If the city is a mixture between new and old, then the time is moments gathering in the city corner, hidden, but pure. Separating city’s cutting section, dialogue and codependence in diverse tenses can be found. We are making great efforts in recall and expectation, looking back shows hidden impressions, and looking forward embraces a promising future at present.

These Are The Architects Who Represented Mexico, Chile & Puerto Rico in the Art Omi Residency in New York

Jesús López. Image © Art Omi Jesús López. Image © Art Omi

Art Omi is a non-profit organization located in Ghent, New York that works to create a space for the artistic community. This organization is focused on providing architects a space to experiment and come into contact with other perspectives. Art Omi was born from the absence of residency programs for architects in the United States; a space designed by architects for architects.

The Art Omi architecture program is structured on four pillars: an architectural field of sixty acres where participants can deploy and experience pavilions and facilities designed by architects; the second is a curated series of indoor exhibitions at the Benenson Center; the third is an annual event outside the campus, in Manhattan, that seeks to link theory and practice; and finally, the most recent addition which is the residency program.

Spotlight: Tadao Ando

Church of the Light. Image © <a href=''>Flickr user hetgacom</a> licensed under <a href=''>CC BY-SA 2.0</a> Church of the Light. Image © <a href=''>Flickr user hetgacom</a> licensed under <a href=''>CC BY-SA 2.0</a>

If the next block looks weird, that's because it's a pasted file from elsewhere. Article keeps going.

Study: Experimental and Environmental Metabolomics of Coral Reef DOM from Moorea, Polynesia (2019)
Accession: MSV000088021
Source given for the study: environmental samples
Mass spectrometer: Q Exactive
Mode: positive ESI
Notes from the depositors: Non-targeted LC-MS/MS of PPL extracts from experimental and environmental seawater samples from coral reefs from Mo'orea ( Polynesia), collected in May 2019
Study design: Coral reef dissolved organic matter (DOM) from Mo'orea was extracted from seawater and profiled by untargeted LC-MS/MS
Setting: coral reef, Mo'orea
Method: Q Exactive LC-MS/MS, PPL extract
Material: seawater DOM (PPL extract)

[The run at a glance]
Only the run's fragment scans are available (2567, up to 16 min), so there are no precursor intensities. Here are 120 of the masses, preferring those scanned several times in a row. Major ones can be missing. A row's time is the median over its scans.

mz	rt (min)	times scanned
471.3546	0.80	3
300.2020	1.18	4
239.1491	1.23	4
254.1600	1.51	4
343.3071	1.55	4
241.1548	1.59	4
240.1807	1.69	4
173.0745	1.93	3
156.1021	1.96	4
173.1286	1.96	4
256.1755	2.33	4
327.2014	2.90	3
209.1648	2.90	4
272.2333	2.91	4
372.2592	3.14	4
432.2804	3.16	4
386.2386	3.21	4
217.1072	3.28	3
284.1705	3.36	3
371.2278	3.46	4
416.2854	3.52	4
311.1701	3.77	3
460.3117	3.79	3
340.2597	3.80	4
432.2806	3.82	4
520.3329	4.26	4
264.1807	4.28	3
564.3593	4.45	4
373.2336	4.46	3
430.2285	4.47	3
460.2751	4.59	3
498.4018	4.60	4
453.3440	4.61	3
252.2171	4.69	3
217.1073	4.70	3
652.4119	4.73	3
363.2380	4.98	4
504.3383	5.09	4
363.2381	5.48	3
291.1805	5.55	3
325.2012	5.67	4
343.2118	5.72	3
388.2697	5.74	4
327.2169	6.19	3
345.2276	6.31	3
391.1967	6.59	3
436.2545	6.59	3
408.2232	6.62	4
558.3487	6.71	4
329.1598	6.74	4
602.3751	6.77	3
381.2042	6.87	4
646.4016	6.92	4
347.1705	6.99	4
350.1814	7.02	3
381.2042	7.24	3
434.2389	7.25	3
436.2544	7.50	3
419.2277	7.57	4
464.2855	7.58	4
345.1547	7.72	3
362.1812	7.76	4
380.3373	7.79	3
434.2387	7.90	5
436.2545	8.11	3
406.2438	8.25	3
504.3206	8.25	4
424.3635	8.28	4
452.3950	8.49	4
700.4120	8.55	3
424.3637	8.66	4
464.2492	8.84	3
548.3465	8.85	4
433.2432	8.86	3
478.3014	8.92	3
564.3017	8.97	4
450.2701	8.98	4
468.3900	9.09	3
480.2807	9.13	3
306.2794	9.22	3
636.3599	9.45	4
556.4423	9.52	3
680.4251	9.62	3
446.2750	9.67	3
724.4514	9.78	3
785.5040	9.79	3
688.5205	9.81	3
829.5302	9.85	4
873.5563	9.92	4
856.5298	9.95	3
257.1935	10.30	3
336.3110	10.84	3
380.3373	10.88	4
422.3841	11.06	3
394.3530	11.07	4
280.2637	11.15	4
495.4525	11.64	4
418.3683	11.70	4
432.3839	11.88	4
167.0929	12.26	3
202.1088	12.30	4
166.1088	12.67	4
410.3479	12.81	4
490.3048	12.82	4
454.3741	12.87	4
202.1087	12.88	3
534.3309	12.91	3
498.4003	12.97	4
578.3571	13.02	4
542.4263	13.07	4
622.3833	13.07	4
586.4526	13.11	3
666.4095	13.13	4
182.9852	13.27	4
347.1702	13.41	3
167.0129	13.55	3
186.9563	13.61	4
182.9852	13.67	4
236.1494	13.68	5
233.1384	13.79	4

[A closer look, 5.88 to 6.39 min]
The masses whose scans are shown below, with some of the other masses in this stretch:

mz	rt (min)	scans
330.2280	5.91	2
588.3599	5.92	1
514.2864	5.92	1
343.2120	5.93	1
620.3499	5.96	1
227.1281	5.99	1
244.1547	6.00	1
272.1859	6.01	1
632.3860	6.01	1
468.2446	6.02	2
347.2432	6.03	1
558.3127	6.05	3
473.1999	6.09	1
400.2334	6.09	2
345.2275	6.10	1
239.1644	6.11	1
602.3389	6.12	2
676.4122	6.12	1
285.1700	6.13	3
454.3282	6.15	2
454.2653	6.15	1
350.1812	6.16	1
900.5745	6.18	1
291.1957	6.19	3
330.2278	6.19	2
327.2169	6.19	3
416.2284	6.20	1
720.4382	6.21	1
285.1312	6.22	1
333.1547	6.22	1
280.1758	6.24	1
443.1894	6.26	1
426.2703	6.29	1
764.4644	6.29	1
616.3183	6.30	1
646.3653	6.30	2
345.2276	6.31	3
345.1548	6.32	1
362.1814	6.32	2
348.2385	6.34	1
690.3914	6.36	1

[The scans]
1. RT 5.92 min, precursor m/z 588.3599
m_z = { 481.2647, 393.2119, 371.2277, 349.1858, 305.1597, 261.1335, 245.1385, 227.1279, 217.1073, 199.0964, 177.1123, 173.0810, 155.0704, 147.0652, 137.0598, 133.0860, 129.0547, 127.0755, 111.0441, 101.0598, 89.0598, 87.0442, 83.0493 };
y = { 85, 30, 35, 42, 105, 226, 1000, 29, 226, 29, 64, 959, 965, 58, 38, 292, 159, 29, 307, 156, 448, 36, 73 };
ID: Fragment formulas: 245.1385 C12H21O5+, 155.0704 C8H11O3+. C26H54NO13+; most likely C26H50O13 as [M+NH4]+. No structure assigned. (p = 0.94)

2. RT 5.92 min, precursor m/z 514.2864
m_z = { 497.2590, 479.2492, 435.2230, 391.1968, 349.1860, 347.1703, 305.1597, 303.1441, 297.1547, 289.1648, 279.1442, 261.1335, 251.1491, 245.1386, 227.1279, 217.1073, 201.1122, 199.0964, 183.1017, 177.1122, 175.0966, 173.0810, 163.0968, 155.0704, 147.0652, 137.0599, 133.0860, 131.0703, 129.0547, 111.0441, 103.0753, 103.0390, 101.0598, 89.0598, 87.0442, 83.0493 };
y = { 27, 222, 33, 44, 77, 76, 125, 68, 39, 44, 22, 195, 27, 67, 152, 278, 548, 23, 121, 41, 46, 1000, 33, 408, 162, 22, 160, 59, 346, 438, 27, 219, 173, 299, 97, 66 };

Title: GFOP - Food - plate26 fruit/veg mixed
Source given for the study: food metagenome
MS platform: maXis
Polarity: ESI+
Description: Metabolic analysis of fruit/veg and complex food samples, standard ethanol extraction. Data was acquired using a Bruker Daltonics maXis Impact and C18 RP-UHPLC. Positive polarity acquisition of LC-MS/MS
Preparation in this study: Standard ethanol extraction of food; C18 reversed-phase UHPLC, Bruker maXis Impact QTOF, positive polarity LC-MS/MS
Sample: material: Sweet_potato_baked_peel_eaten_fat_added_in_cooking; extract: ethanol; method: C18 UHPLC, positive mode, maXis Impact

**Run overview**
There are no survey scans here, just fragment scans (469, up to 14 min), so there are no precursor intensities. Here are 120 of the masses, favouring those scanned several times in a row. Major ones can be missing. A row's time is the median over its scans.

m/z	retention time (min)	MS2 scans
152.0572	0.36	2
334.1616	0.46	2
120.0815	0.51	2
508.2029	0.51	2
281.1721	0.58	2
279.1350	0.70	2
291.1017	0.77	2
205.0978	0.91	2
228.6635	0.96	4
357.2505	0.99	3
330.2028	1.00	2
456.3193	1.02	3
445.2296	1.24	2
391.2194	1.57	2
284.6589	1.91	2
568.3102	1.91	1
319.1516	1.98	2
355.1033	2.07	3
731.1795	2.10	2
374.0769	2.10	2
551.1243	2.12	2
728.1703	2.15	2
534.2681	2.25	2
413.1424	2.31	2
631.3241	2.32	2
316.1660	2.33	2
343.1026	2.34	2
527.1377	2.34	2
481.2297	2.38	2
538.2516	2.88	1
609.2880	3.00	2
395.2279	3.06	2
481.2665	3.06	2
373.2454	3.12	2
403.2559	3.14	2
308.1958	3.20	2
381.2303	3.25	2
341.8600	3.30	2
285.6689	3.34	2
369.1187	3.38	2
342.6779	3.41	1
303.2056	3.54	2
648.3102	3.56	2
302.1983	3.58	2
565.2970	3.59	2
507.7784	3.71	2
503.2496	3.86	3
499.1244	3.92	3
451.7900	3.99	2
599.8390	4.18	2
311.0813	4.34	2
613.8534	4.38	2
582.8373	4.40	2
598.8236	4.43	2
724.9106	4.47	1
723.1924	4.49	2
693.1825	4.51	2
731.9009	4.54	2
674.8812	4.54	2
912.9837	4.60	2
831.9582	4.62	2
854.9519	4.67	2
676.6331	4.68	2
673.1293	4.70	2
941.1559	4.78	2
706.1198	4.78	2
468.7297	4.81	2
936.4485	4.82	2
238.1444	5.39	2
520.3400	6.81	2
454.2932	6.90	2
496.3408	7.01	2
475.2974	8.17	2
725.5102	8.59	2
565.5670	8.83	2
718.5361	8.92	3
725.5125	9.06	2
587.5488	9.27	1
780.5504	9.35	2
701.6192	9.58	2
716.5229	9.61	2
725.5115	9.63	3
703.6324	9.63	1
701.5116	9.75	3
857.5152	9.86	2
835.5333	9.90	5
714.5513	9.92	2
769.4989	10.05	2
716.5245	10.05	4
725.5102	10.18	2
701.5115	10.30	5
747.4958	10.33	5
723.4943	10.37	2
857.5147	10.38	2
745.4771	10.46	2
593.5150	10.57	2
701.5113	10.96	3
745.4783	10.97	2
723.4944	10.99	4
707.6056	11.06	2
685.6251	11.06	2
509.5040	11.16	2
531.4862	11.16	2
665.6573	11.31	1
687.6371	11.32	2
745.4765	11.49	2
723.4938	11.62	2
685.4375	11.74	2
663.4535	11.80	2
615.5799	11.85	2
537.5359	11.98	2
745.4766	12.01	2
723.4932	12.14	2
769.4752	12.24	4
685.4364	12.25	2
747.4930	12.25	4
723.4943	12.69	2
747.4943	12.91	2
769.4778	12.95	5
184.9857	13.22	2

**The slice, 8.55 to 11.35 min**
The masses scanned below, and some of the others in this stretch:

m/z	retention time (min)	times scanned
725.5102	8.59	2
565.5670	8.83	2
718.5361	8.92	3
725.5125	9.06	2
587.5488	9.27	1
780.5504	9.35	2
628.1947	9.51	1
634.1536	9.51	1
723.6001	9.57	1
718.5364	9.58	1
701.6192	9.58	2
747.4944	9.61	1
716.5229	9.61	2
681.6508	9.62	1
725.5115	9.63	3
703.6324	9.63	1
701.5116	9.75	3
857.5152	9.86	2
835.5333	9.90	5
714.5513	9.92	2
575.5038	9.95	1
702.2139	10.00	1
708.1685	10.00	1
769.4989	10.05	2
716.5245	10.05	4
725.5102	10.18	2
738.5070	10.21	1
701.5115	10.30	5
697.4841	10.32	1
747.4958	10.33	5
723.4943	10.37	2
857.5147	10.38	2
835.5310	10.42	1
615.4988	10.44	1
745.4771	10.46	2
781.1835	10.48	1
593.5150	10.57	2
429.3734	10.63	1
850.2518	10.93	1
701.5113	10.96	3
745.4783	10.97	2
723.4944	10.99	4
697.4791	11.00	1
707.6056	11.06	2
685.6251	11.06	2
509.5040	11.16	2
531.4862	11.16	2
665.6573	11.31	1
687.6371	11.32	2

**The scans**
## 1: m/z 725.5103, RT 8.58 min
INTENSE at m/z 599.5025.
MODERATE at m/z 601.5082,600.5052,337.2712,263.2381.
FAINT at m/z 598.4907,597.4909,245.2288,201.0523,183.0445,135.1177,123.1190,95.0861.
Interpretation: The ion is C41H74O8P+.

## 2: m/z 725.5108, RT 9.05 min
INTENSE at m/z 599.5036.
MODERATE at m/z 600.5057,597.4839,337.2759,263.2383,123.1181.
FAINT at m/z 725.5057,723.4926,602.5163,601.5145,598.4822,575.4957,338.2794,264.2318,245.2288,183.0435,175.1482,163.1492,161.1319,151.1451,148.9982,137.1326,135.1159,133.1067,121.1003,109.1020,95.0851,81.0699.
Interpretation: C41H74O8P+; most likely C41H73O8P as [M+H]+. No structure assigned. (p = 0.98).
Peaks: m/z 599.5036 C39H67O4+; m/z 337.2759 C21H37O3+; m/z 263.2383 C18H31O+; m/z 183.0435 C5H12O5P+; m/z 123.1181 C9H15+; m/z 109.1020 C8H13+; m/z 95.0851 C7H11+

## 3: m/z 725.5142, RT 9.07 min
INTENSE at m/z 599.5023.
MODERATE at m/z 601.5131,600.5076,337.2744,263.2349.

As the recipient of the 1995 Pritzker Prize, Tadao Ando (born 13 September 1941) is highly regarded for his unparalleled work with concrete, sensitive treatment of natural light, and strong engagement with nature. Based in Osaka, Japan, Ando's ascetic yet rich version of modernism resonates with the traditional Japanese conception of architecture, and has caused him to be regularly referred to as a "critical regionalist."

ºC (Do-C) Gotanda / Jo Nagasaka + Schemata Architects

© Nacasa & Partners Inc © Nacasa & Partners Inc

Beehive House / Jima Design

© Kazushi Hirano © Kazushi Hirano
  • Architects: Jima Design
  • Location: Shioya, Sumoto, Hyōgo Prefecture 656-0021, Japan
  • Lead Architects: Satoshi Higashijima
  • Builder: Masaki Constructions
  • Area: 185.0 m2
  • Project Year: 2011
  • Photographs: Kazushi Hirano
© Kazushi Hirano © Kazushi Hirano

Text description provided by the architects. The Beehive House is a home designed to stimulate the mind and the body. It incorporates a beehive structure and the overall design is based on the traditional Japanese Castle.

House in Mita / Horibe Associates

© Yohei Sasakura © Yohei Sasakura
© Yohei Sasakura © Yohei Sasakura

Text description provided by the architects. Plan for a residence in the southern part of Osaka.

The site is located close to nature, with a large wooded area directly in front and many rice fields nearby. The wooded area sits between the site and a main road, meaning it provides not only a natural backdrop, but also a buffer which reduces noise and increases privacy.